In addressing what test to use for this analysis, the Tenth Circuit specifically left the question open, finding that in the cases before it it was unnecessary to decide the issue. Id. at * 6. Not so for the Lynch court. Starting with proximate cause, the court applied the facts (as alleged). Of the four “contacts” enumerated above, the court found that item (ii) was not to be considered for personal jurisdiction because traveling to Japan was an “out of state” contact. The contact must be with the forum itself, not with people who reside there. Id. at *8. With respect to the rest of the in-state contacts, none were tied to the alleged design defect at issue in the case. Therefore, plaintiff’s injury did not arise out of Olympus Medical’s contacts with Colorado and personal jurisdiction could not be found under the proximate cause test. Id.
But, the “but for” test is “significantly less demanding.” Id.
The less restrictive but-for standard permits the court to focus not on the issue of whether Olympus Medical’s Colorado contacts were proximately related to the challenged design of the scope, but rather on the issue of whether Olympus Medical’s actions directed at Colorado were for the purposes of developing and promoting the use [of the scope] by physicians and patients in Colorado.
Id. The court found plaintiff’s allegations sufficient to demonstrate that Olympus Medical’s contacts with Colorado were for the purposes of promoting its devices, including the one at issue, and “cultivating the relationship” with doctors, including plaintiff’s own physician. Id. at *9. That showing was sufficient to satisfy the “but for” test and establish personal jurisdiction.
Interestingly, the court never directly decides which test should be applied. Instead, it concludes that because “there are sufficient minimum contacts to support personal jurisdiction under at least one of the available tests,” that is enough. Id. at *10 (emphasis added). But isn’t that like starting with the answer you want – sufficient contacts – and working backwards to find the question that gets you there? Or, doesn’t it simply negate the proximate cause test? If failing the harder test and passing the easier test means you pass – why use the harder test at all? And it’s not like if you fail “but for” you are somehow going to pass “proximate cause.” We don’t see Lynch as really clearing up the fundamental question of which test should be applied.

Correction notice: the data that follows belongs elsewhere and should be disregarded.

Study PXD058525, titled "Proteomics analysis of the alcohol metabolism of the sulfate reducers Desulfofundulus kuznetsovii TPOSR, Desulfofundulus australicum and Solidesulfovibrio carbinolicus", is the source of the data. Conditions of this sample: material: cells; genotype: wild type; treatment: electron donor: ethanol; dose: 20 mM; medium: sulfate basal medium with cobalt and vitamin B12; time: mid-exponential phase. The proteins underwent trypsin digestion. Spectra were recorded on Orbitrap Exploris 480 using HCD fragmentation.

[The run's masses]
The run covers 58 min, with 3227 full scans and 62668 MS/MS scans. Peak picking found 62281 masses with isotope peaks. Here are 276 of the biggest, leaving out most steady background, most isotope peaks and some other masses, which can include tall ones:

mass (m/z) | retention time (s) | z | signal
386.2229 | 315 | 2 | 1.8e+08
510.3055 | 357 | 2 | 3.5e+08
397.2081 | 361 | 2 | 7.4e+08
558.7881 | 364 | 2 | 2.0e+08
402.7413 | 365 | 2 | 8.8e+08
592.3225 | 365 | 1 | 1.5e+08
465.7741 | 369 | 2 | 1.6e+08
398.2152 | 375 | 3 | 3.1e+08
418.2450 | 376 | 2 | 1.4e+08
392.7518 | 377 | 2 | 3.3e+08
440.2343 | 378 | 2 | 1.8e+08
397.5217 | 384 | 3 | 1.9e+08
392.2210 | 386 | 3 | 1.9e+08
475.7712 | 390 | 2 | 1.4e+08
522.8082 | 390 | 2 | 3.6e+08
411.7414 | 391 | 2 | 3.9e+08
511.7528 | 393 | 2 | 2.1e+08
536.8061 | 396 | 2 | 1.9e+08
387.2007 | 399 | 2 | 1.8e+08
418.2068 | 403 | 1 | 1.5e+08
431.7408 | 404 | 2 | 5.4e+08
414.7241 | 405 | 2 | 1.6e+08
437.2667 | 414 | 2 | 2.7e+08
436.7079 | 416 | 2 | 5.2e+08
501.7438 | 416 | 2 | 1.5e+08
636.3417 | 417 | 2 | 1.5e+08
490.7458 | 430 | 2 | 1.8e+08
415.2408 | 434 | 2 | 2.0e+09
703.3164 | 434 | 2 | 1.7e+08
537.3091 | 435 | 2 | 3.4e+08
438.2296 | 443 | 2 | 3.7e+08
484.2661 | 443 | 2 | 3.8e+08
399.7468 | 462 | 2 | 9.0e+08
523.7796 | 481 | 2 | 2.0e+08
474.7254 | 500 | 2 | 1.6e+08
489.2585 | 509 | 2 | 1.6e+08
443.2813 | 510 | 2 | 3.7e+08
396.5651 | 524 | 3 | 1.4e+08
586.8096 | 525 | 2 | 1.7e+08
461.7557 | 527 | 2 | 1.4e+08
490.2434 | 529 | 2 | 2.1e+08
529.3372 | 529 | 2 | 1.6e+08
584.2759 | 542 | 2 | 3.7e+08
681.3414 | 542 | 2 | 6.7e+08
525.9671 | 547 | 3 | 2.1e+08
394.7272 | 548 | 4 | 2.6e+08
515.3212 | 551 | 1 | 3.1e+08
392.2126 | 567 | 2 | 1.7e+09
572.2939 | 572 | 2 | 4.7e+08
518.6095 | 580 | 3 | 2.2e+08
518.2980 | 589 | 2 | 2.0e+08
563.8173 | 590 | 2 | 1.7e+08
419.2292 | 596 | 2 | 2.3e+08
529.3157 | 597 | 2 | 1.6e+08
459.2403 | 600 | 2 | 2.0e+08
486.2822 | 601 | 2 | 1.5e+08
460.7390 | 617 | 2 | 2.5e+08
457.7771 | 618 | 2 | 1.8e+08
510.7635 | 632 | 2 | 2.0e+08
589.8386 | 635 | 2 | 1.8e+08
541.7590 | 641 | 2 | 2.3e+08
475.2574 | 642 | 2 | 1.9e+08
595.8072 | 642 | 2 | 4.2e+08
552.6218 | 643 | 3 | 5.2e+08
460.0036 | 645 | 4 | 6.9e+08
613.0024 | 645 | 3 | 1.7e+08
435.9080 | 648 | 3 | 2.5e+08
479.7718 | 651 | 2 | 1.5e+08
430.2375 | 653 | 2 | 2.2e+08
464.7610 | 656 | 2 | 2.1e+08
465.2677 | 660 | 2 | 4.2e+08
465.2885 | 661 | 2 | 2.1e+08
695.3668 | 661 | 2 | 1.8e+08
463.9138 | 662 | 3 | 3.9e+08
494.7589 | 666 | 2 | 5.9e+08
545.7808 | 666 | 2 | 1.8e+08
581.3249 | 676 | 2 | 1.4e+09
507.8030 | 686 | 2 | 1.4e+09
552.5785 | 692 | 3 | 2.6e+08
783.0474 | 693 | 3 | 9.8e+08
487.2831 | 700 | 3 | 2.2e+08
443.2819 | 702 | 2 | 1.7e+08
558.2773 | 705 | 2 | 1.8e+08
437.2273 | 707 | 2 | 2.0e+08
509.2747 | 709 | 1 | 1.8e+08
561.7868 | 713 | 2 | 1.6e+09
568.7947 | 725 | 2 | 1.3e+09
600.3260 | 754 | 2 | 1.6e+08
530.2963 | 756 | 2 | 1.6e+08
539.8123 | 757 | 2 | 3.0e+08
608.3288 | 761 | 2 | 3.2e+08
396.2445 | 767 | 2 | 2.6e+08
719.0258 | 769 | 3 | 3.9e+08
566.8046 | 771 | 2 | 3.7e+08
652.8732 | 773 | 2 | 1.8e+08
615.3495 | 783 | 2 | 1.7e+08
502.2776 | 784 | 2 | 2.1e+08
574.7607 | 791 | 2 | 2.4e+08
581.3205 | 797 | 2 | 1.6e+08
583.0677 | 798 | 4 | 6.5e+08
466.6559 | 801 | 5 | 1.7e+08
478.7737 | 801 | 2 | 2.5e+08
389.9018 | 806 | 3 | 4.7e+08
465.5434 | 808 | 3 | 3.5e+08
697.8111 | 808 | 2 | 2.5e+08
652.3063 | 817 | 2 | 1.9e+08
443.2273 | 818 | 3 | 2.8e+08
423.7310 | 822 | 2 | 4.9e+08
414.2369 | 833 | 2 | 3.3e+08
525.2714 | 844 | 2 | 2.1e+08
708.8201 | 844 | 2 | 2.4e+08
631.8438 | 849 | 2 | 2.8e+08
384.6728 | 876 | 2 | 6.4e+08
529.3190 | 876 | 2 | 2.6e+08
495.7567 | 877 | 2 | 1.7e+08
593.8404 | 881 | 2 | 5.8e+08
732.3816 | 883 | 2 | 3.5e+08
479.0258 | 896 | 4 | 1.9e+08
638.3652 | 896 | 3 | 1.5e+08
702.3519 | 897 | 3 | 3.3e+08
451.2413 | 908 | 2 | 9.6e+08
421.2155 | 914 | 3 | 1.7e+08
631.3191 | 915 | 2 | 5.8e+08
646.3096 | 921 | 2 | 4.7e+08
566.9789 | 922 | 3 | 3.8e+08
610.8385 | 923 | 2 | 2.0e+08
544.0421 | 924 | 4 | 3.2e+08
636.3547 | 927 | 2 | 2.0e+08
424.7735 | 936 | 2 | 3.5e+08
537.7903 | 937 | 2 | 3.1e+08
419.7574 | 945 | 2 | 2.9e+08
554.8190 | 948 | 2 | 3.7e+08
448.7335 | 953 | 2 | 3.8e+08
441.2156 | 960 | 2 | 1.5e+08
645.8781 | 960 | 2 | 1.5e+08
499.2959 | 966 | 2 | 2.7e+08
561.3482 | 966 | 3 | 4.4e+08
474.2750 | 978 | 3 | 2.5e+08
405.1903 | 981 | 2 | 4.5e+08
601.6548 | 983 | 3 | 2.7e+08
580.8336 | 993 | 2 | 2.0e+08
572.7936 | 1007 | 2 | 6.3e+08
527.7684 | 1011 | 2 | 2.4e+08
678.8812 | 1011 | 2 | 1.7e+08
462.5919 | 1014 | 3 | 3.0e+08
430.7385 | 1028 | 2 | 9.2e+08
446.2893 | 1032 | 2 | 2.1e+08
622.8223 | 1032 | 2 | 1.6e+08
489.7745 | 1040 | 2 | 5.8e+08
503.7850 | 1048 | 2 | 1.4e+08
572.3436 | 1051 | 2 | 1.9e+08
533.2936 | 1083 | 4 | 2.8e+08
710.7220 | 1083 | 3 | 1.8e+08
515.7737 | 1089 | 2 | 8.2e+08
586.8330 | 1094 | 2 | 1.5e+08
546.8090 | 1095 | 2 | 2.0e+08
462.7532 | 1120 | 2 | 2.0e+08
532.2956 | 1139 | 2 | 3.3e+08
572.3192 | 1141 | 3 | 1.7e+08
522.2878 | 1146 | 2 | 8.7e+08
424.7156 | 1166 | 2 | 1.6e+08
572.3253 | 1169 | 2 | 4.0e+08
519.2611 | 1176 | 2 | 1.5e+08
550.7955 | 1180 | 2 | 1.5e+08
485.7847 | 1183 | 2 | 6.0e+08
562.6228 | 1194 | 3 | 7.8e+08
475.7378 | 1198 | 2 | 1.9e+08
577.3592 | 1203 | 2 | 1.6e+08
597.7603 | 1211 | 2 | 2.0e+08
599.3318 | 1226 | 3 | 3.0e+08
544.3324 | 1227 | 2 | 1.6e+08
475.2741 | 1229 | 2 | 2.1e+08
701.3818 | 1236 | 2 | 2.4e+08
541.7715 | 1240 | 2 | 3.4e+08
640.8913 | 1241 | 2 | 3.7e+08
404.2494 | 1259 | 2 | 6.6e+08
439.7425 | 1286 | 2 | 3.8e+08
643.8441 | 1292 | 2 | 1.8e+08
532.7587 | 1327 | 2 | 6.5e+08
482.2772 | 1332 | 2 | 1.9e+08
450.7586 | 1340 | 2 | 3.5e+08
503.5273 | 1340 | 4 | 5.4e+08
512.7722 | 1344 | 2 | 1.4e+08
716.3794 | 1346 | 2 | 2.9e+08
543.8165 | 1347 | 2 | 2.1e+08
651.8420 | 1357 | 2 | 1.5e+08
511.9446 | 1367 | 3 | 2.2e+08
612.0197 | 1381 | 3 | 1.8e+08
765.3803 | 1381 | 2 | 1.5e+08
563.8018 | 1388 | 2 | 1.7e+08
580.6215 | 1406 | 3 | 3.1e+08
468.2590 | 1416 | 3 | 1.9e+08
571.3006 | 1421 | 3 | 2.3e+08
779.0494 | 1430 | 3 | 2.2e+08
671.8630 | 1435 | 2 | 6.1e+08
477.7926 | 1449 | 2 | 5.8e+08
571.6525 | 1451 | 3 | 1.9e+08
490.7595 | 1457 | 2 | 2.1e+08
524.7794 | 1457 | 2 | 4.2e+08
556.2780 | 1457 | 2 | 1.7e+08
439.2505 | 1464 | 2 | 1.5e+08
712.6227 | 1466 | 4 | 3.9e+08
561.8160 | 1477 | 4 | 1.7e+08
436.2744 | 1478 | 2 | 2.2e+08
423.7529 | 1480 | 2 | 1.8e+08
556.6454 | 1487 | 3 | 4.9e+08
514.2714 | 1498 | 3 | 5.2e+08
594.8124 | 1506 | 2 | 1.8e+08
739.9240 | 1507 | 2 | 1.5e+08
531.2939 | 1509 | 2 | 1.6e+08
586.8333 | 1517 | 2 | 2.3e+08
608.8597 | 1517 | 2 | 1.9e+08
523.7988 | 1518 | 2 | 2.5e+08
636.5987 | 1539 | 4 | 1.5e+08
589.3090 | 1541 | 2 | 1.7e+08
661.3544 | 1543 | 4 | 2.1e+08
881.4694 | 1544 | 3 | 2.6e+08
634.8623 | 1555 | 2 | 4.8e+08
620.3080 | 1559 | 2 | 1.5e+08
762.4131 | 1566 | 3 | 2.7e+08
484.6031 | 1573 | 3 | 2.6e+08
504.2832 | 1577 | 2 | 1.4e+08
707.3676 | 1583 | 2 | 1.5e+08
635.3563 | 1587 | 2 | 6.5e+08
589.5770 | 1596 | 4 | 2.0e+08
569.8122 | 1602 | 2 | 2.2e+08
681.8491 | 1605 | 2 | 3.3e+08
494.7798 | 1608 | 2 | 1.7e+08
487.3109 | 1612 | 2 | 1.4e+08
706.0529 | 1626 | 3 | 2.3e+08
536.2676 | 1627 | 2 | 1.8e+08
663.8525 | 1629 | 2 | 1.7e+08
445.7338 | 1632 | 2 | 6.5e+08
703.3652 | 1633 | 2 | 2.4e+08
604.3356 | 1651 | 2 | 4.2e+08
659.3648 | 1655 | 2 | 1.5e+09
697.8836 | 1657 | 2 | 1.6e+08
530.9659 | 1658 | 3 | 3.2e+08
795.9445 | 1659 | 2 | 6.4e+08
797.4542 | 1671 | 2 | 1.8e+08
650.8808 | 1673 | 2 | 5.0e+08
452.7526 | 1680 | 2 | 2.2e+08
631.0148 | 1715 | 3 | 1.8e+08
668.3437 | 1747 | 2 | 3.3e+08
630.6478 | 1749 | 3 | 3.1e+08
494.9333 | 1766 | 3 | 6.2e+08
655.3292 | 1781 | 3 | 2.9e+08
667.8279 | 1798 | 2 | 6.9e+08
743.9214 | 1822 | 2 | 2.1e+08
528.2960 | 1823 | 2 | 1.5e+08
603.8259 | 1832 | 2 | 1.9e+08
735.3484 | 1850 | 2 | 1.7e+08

After resolving the minimum contacts question, the court did go on to address “fair play and substantial justice.” Defendant argued that the burden Olympus Medical would face litigating in Colorado offended those concepts. Id. at *10. But the most significant burden the court identified was the expense of translating documents – and that’s a burden for plaintiff, not defendant. Id. at *12. So, that’s a little silver lining for defendants. If you’re interested in more on translation burden, see our post here.
As we mentioned earlier in this post, all of defendants’ substantive motions were also denied. The amended complaint states claims for design defect, warning defect, fraud and misrepresentation. Id. at *11-18. We won’t belabor those rulings here. But we do note that the court applied the learned intermediary rule to medical devices. Id. at *14. And, in dictum, suggested that Colorado’s heeding presumption may not apply to medical devices. Id. at *18n.7.